The remarkable story of the Algebra Project, a community-based effort to develop math-science literacy in disadvantaged schools—as told by the program’s founder
“Bob Moses was a hero of mine. His quiet confidence helped shape the civil rights movement, and he inspired generations of young people looking to make a difference”—Barack Obama
At a time when popular solutions to the educational plight of poor children of color are imposed from the outside—national standards, high-stakes tests, charismatic individual saviors—the acclaimed Algebra Project and its founder, Robert Moses, offer a vision of school reform based in the power of communities. Begun in 1982, the Algebra Project is transforming math education in twenty-five cities. Founded on the belief that math-science literacy is a prerequisite for full citizenship in society, the Project works with entire communities—parents, teachers, and especially students—to create a culture of literacy around algebra, a crucial stepping-stone to college math and opportunity.
Telling the story of this remarkable program, Robert Moses draws on lessons from the 1960s Southern voter registration he famously helped organize: “Everyone said sharecroppers didn't want to vote. It wasn't until we got them demanding to vote that we got attention. Today, when kids are falling wholesale through the cracks, people say they don't want to learn. We have to get the kids themselves to demand what everyone says they don't want.”
We see the Algebra Project organizing community by community. Older kids serve as coaches for younger students and build a self-sustained tradition of leadership. Teachers use innovative techniques. And we see the remarkable success stories of schools like the predominately poor Hart School in Bessemer, Alabama, which outscored the city's middle-class flagship school in just three years.
Radical Equations provides a model for anyone looking for a community-based solution to the problems of our disadvantaged schools.
About the Author
Robert Moses is an American teacher and civil rights activist. He is best known as the leader of the Student Nonviolent Coordinating Committee's Mississippi Voter Registration Project, the co-founder of the Mississippi Freedom Democratic Party, and the founder of the Algebra Project. Moses has been the recipient of several awards, including a MacArthur fellowship and a Heinz Award in the Human Condition.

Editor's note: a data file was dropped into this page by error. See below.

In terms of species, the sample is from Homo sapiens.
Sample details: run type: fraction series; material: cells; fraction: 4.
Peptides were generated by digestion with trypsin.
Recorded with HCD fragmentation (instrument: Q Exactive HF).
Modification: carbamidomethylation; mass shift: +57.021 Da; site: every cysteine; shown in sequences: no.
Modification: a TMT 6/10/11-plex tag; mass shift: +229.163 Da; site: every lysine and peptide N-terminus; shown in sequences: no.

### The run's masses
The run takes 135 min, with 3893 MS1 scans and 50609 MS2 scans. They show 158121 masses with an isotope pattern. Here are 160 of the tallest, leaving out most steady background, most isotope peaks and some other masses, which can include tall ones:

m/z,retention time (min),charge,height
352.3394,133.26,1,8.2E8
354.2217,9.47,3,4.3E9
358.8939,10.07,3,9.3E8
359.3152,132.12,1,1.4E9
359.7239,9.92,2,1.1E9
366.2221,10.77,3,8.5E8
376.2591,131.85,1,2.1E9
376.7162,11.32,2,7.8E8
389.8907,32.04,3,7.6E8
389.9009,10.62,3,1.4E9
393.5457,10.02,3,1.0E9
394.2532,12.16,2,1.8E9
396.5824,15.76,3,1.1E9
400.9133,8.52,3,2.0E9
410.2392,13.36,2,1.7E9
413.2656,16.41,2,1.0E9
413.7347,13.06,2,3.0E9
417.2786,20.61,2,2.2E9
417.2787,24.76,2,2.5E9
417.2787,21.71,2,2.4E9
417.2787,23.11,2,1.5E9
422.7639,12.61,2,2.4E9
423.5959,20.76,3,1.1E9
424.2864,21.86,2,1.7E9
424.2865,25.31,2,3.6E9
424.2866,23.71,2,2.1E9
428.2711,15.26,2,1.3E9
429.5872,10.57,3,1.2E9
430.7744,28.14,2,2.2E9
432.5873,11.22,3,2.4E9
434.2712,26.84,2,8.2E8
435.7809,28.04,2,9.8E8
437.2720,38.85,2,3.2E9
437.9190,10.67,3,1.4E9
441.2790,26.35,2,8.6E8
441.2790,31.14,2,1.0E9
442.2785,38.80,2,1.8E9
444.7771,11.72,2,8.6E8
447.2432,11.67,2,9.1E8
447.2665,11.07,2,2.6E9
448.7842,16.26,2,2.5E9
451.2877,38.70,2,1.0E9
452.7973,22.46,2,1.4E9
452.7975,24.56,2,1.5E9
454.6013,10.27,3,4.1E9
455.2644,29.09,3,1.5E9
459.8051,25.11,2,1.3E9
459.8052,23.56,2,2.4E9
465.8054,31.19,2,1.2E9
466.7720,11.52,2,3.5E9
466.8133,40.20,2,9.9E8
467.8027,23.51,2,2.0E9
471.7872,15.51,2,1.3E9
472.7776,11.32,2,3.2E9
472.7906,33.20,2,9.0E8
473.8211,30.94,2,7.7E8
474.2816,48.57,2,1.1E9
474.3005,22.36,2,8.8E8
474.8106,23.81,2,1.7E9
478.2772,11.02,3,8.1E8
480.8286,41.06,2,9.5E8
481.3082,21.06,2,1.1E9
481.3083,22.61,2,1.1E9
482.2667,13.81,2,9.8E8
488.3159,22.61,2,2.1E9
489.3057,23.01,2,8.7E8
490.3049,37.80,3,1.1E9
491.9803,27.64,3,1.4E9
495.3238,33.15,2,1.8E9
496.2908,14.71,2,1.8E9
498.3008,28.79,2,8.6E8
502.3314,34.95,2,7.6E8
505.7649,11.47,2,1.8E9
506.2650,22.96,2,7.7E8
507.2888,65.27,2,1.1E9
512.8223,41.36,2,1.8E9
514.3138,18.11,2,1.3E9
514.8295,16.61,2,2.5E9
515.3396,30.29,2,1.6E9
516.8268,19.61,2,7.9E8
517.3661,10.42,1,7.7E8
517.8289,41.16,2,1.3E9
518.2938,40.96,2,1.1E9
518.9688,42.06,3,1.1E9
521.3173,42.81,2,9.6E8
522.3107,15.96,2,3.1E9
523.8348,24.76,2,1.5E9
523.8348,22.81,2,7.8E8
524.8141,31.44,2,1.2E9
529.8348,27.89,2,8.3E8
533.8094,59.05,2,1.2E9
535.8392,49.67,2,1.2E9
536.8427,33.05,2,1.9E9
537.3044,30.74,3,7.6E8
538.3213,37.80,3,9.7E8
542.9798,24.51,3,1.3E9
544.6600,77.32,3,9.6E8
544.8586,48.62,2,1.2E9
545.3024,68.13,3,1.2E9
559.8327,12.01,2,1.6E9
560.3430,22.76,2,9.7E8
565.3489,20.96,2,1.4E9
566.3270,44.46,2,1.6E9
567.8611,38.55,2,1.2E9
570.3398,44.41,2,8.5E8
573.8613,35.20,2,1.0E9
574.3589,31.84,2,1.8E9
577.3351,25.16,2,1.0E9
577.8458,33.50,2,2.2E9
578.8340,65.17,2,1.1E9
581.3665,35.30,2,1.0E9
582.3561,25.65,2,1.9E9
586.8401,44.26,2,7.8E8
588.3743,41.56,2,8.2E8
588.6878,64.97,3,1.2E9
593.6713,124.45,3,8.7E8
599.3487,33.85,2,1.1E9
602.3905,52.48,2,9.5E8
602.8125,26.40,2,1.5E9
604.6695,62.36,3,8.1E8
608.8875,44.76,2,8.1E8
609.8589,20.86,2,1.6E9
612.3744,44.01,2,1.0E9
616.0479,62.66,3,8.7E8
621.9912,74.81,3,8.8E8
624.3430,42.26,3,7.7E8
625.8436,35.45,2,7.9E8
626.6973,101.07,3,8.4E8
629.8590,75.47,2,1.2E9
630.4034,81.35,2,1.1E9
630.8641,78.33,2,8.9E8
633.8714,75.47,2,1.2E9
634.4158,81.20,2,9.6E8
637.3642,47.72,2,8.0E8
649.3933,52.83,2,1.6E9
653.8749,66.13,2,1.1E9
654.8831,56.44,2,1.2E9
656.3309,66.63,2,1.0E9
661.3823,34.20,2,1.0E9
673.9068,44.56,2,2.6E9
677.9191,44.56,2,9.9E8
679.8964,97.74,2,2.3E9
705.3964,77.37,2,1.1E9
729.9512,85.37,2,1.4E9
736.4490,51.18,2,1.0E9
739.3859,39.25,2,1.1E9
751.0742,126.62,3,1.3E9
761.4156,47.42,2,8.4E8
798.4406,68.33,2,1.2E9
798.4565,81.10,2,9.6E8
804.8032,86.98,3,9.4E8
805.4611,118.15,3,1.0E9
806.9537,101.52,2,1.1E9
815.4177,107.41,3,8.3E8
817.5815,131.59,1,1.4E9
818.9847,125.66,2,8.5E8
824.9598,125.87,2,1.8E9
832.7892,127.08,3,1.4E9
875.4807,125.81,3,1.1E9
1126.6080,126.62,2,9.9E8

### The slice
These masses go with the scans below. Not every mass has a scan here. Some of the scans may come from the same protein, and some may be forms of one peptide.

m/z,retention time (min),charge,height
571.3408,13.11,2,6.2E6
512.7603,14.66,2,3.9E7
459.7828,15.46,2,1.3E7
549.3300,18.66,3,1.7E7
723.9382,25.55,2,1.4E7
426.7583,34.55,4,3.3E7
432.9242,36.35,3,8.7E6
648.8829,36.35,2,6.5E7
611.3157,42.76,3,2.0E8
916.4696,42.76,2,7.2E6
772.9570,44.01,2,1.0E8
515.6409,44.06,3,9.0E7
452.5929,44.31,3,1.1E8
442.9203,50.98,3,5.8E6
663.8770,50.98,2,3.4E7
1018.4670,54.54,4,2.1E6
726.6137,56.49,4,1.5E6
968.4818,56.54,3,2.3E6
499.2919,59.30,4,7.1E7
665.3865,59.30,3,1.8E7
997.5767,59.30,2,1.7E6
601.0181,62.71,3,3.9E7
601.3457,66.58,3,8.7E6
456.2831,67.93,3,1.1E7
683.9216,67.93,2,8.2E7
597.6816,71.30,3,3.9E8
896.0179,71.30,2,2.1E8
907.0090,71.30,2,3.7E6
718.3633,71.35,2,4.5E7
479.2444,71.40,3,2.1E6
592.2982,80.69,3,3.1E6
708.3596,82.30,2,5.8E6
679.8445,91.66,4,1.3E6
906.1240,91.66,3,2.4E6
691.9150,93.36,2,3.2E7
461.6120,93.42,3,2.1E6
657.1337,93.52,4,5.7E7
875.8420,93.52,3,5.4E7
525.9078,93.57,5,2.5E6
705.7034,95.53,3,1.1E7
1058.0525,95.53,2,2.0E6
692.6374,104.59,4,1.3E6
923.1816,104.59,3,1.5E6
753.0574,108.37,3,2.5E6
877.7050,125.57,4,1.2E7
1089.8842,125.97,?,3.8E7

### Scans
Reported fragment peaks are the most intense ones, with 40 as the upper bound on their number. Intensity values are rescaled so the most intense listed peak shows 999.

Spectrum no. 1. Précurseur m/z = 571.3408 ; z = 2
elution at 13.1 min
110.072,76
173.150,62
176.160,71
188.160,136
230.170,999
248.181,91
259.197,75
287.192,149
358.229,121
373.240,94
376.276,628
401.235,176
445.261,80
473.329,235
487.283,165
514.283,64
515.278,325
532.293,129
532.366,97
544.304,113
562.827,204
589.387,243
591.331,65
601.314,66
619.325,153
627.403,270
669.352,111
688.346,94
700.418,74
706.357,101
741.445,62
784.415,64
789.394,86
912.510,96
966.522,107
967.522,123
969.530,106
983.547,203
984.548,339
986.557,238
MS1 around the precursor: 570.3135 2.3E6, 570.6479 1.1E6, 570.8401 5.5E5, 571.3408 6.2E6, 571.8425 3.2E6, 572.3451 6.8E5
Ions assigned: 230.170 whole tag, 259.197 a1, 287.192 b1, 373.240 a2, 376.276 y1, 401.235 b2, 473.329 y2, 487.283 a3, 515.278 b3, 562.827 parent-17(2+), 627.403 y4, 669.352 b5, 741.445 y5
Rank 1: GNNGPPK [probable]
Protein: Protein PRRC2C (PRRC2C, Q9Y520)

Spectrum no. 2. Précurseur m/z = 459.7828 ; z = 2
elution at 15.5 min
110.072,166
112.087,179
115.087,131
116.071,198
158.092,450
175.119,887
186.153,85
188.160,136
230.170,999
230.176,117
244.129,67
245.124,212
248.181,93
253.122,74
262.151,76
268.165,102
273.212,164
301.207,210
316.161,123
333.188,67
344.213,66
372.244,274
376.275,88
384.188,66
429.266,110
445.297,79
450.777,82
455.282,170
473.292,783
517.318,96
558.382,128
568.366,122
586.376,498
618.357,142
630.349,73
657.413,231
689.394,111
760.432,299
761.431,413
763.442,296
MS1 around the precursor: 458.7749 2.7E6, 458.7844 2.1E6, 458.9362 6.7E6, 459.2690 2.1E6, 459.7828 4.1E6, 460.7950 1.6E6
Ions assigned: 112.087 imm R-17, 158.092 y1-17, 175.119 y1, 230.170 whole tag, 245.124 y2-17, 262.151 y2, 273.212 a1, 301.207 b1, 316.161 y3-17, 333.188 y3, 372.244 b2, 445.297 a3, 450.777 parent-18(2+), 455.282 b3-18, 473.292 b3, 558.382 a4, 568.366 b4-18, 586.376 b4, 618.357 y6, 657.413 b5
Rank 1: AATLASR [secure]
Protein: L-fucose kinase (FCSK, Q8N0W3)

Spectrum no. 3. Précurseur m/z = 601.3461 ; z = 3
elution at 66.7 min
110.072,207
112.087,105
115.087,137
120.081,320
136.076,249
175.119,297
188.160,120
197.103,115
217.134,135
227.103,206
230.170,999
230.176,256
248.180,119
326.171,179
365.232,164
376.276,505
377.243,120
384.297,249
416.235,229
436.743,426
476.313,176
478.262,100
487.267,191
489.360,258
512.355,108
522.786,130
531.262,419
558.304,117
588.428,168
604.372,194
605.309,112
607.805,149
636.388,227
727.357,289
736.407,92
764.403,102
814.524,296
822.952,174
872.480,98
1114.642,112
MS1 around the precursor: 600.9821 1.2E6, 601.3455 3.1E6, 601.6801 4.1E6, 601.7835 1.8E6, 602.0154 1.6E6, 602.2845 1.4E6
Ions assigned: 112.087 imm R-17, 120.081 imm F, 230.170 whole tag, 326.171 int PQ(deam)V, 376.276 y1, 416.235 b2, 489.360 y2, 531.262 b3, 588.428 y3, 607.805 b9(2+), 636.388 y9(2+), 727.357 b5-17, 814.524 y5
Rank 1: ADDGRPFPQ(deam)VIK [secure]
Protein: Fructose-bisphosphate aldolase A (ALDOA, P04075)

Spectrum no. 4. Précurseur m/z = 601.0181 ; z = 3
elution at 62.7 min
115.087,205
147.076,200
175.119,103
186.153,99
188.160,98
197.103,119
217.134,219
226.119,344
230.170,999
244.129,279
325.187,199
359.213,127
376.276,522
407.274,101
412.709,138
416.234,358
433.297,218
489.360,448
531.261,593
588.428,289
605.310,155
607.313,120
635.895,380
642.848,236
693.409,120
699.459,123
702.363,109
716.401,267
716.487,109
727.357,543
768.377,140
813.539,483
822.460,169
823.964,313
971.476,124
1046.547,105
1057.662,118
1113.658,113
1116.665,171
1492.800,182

Co-author Charles E. Cobb, Jr. has thirty years of experience as a journalist for major magazines and is currently senior writer at allAfrica.com.
"Before anyone in Congress or the White House says another word about education reform, they owe themselves a few hours with Moses' new book. Moses cuts through cant and phony debates with the serene urgency of someone who risked his life in the civil-rights revolution." --E. J. Dionne, The Washington Post
"If Chapter One of Moses's Mississippi odyssey was about voting, Chapter 2 is about algebra. They merge in . . . Radical Equations. The themes-equality, empowerment, citizenship-ripple through like ribbons, tying the two experiences in the same long-term struggle." --Jodi Wilgoren, The New York Times
"Bob Moses, one of the most important voices in the civil rights movement, is now on the creative edge of leadership again. He shows us why math literacy for all children is a key next step in the ongoing fight for equal citizenship." --Marian Wright Edelman, president, Children's Defense Fund
"Moses' main argument should resonate with concerned parents and community leaders as well as educators. An important step forward in math pedagogy and a provocative field manual, this book is a radical equation indeed." --Publishers Weekly, starred review